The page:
And the point I want to make this morning is that I don’t think any of the above is a helpful way to understand what it is to be tempted as Christian.  Certainly there is a good and holy discussion to be had about what it means to live out our discipleship in the midst of our creaturehood, to ask what it means to be a Christian with all sorts of good and God-given appetites, but that discussion is not the first and most helpful way into today’s text.   Because there is nothing frivolous or luxurious about the temptation that we see in today’s text.  Here Jesus is, led by the Holy Spirit to the wilderness.  40 days alone, 40 days apart from the comforts of family or home or friends and loved ones, to say nothing of a regular and timely meal.  40 days to sit in utter reliance on God, the creator and sustainer of all things.  And so when the devil comes to Jesus, by this point famished, and makes the very reasonable suggestion that he use his divine power to procure a bit of bread, there is much at stake.  What hangs in the balance in this first temptation and will carry over to the second and third is this: what does it mean to actually trust in God?  You’ll notice that the devil, in his craftiness, does not ask Jesus to give up being faithful or anything like it.  Instead, he attempts to twist the meaning of words and sentiments to take what is good and God-given and bend it towards his own ends.  “If you are the Son of God, why not demonstrate that power and create a bit of bread?  Clearly, Jesus, you are a pious soul, so why not worship me and get a little more out of the bargain than 40 days in the desert?  Oh, God has promised to protect you?  Well, just to make sure that is true, why not a bit of base-jumping to make sure that God is still paying attention?”  You can see the deception at work, can’t you?  The point is to twist and corrupt this faith, this trust, step-by-conniving-step, so that Jesus is fooled into thinking that he needs more evidence than what he already has.  The strategy of the devil, the form of the temptation, is finally to try to expose God’s promises to Jesus as not being enough.  To call to question the proclamation at his baptism, to make it so that the Holy Spirit’s nearness to Jesus in the wilderness is insufficient, and in all of this, to take Jesus’ faith and twist it until there is nothing left at all.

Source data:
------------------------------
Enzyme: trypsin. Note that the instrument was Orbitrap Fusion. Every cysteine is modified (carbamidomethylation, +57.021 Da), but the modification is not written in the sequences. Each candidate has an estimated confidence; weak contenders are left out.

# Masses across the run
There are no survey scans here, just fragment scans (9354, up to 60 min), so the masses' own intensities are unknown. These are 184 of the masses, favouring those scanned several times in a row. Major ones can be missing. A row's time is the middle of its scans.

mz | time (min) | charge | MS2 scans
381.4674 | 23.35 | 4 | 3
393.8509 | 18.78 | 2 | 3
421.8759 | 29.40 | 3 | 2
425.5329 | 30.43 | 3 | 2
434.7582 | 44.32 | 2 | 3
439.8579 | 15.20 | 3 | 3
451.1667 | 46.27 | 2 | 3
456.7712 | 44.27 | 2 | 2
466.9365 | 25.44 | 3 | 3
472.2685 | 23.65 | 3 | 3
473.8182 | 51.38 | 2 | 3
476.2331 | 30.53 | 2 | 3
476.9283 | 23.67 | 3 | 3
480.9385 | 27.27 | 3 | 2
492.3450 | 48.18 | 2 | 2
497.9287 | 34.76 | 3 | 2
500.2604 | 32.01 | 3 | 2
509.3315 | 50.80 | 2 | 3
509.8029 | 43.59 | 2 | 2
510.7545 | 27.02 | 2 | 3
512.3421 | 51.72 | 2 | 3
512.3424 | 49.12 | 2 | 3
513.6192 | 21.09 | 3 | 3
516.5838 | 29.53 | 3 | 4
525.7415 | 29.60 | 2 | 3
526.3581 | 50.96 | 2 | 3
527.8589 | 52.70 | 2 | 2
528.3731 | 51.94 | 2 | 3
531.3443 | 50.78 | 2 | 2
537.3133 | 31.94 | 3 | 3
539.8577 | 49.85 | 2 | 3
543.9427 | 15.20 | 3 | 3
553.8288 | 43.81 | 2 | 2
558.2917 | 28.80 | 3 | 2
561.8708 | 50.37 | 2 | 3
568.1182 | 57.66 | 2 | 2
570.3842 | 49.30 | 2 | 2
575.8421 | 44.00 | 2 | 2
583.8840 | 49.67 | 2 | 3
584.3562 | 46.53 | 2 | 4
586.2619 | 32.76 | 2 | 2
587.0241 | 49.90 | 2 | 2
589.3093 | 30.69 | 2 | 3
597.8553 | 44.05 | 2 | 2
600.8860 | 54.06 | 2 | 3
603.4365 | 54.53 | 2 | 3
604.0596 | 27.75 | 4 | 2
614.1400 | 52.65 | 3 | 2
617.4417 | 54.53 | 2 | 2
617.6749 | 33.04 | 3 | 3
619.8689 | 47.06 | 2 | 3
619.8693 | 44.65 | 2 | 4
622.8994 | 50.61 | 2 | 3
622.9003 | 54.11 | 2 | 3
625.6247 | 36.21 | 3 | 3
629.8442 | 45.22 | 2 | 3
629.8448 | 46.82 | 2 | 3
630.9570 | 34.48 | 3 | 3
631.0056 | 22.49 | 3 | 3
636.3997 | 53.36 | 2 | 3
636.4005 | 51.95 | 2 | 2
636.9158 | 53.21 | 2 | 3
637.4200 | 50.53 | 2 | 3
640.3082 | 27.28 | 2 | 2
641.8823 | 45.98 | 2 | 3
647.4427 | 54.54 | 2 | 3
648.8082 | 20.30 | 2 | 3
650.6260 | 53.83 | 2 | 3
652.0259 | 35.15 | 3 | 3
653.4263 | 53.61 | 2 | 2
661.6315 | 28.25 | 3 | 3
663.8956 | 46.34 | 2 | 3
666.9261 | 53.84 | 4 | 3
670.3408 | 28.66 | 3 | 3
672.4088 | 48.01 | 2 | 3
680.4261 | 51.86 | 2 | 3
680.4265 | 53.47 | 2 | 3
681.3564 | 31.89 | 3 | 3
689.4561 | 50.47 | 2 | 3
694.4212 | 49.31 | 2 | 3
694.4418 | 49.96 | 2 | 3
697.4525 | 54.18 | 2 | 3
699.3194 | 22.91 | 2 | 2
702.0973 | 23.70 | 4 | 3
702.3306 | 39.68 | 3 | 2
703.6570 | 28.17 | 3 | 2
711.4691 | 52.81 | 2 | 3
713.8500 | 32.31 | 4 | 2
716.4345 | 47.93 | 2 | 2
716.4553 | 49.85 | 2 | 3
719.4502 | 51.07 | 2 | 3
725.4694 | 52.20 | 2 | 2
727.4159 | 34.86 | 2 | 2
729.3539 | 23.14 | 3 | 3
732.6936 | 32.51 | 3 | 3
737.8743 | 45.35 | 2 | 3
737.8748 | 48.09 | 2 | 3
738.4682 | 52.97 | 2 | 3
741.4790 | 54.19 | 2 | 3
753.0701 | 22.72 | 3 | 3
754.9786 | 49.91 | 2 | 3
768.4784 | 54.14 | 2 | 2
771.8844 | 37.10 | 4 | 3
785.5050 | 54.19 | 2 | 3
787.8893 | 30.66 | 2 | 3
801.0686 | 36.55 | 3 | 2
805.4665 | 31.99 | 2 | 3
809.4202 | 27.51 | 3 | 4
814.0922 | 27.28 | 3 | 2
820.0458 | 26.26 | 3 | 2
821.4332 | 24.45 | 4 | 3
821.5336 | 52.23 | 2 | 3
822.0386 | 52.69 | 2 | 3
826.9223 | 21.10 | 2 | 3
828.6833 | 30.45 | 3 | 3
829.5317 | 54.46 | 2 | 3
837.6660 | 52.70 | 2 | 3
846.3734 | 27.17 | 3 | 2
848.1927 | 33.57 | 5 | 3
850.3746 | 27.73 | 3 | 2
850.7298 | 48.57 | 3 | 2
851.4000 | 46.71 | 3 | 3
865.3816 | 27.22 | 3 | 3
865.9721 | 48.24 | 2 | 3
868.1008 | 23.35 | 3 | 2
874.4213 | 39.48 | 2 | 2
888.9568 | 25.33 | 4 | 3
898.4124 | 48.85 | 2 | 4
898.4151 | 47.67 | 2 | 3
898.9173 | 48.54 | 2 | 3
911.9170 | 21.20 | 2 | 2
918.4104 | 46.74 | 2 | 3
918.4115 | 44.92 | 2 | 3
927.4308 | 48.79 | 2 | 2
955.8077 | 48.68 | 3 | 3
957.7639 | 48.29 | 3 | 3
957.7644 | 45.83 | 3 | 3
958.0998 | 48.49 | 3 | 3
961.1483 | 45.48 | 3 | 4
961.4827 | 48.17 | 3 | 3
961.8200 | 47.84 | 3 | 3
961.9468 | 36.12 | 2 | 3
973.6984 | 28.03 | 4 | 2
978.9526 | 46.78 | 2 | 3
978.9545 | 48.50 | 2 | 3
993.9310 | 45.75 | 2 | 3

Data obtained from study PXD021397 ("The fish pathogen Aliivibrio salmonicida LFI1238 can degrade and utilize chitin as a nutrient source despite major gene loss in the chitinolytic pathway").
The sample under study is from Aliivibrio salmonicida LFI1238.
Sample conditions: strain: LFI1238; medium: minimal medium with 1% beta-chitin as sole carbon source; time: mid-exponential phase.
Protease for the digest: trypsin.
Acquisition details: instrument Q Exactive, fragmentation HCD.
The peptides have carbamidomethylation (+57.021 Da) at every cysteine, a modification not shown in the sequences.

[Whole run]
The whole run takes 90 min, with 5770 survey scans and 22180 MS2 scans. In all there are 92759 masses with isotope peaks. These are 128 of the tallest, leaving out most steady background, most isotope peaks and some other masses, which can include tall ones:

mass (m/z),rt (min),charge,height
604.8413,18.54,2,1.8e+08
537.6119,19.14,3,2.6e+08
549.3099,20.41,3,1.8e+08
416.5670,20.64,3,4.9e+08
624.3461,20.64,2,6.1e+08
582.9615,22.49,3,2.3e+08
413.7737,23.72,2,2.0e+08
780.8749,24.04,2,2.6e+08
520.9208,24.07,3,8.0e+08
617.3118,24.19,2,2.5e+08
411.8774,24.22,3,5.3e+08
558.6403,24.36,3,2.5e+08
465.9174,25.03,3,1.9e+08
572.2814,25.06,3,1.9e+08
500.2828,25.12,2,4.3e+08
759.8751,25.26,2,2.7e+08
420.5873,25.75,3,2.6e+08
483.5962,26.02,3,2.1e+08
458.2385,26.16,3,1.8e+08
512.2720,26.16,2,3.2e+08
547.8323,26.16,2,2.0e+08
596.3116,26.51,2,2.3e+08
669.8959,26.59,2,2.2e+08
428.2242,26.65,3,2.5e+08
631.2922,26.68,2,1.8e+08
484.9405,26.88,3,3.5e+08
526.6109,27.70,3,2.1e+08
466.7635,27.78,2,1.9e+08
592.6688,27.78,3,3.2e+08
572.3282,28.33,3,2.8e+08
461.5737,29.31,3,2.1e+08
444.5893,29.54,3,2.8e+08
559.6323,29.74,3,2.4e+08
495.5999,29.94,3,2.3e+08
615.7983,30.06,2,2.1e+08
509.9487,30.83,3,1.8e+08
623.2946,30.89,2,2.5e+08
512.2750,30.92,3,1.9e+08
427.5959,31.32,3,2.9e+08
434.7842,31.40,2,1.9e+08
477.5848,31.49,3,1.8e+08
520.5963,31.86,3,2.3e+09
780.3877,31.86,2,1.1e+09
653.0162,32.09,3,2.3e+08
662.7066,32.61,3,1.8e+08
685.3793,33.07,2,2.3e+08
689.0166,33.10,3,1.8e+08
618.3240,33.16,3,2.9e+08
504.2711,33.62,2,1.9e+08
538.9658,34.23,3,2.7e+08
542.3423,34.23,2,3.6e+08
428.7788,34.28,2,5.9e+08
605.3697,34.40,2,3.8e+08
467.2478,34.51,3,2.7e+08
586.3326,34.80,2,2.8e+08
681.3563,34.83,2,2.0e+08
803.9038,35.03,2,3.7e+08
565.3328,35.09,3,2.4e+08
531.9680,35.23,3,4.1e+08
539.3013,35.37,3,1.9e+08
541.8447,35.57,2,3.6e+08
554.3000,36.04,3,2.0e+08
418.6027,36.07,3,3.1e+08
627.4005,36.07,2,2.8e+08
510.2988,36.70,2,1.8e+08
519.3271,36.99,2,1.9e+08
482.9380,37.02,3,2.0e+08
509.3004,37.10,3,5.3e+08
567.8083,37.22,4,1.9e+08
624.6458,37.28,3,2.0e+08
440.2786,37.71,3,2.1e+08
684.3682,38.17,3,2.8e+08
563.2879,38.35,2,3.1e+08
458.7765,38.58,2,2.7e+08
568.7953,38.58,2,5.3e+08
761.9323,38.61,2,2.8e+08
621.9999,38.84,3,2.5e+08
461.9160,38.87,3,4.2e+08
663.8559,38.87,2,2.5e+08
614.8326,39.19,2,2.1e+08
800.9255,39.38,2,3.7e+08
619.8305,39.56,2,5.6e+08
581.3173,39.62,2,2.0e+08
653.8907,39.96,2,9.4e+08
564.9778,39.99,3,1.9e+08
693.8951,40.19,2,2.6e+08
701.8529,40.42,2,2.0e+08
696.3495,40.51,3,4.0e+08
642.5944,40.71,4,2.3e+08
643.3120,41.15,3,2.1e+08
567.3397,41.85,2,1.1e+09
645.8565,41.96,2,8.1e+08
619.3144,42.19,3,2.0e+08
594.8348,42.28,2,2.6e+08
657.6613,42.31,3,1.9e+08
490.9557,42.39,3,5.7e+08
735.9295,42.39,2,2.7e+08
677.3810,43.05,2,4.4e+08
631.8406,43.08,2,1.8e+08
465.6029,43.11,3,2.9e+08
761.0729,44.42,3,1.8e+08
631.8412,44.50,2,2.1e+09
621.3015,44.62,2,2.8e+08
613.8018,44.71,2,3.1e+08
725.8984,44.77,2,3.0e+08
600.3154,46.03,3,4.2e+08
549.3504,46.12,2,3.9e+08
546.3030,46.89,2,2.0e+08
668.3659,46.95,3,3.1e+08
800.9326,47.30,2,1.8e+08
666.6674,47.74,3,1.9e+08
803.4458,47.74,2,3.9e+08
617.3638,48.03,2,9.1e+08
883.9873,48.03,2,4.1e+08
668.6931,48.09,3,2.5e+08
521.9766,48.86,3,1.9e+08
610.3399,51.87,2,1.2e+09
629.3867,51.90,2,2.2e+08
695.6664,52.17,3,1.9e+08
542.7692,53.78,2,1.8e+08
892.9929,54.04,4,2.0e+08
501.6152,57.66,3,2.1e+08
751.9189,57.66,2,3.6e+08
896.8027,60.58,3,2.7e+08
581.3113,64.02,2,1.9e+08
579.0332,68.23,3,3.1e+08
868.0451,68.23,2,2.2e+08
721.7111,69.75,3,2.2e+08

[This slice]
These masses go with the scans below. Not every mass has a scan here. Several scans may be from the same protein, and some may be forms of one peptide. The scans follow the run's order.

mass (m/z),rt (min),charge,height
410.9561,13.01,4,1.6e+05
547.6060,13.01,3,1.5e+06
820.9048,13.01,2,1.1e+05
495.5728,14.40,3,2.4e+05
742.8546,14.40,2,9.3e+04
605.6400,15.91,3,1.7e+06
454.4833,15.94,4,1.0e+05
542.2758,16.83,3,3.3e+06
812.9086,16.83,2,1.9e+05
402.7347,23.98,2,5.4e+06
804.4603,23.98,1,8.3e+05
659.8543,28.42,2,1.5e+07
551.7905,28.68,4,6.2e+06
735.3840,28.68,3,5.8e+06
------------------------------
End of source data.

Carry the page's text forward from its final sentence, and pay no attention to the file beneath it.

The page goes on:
All this, then, brings us back to the state of our own temptedness.  No we are not Jesus and we will not, are not tempted with this same intensity.  That is left for him alone.  However, as those baptized into Christ, as those who share of his life with the Father in the power of the Holy Spirit, we can expect the temptations to come.  And no doubt, they come to us in our own wilderness experiences, when the things that gave us stability, meaning, a sense of the future, yes, when even these begin to crumble.  And that can come in the form of a health scare or a divorce, or a severe downsizing at work, or a suddenly rocky relationship with a family member, or 14 days in a row without any time off, or any number of other circumstances that we all face and endure.  And when these afflictions overcome us, the first thing the devil will try and take is our trust in God.  “Oh, God loves and cares for you,” he will whisper in our ears, “why is it that you still can’t find a job or that your mother is not well?”  Yes, this is the way the devil will tempt us, by trying to take away the trust in God that the Holy Spirit has created within us.  He, that is the devil, will try and tell us that the evidence just doesn’t match up.  That the good things of God, the Word, the holy meal, the communion of saints who comfort us, the joyful service of the neighbor to which we are called, that these aren’t as real as the pain and trials that we go through, and in this we are tempted, one niggling doubt at a time, to lose our trust in God’s goodness, and this is, no doubt, is much more serious than that extra piece of cake.
But these trials and temptations, these by no means must lead to those sins of despair and unbelief.  Though we ourselves are overcome by such things, the God who is near to us in Christ is not.  No, this God can silence these doubts and temptations by his strong presence and mighty word.  This is why the devil is so quickly defeated in Jesus’ temptation.  While the devil might be able to take and twist around the words of God, he himself cannot create them or withstand them.   In the words of Luther’s finest hymn, “One little word subdues him.”  And as St. Paul writes that Word, that Word which alone is your salvation and your comfort, that Word which comes to you in the flesh of Jesus the Christ, that Word which envelopes and guards you from all evil, that “word is near you, on your lips and in your heart.”  And that Word is strong enough to guide and protect in all the wildernesses through which you must pass.  So cling to this Word  this Jesus as he cling to you, and know that he has withstood all temptation and pain on your behalf.  Know his mere presence is enough to scatter the powers of darkness.  So fear not when the wilderness comes or when God leads you out there.  For you are only being led that your faith may grow and you may return with deeper love for God, neighbor and all creation.  In Jesus’ name, amen.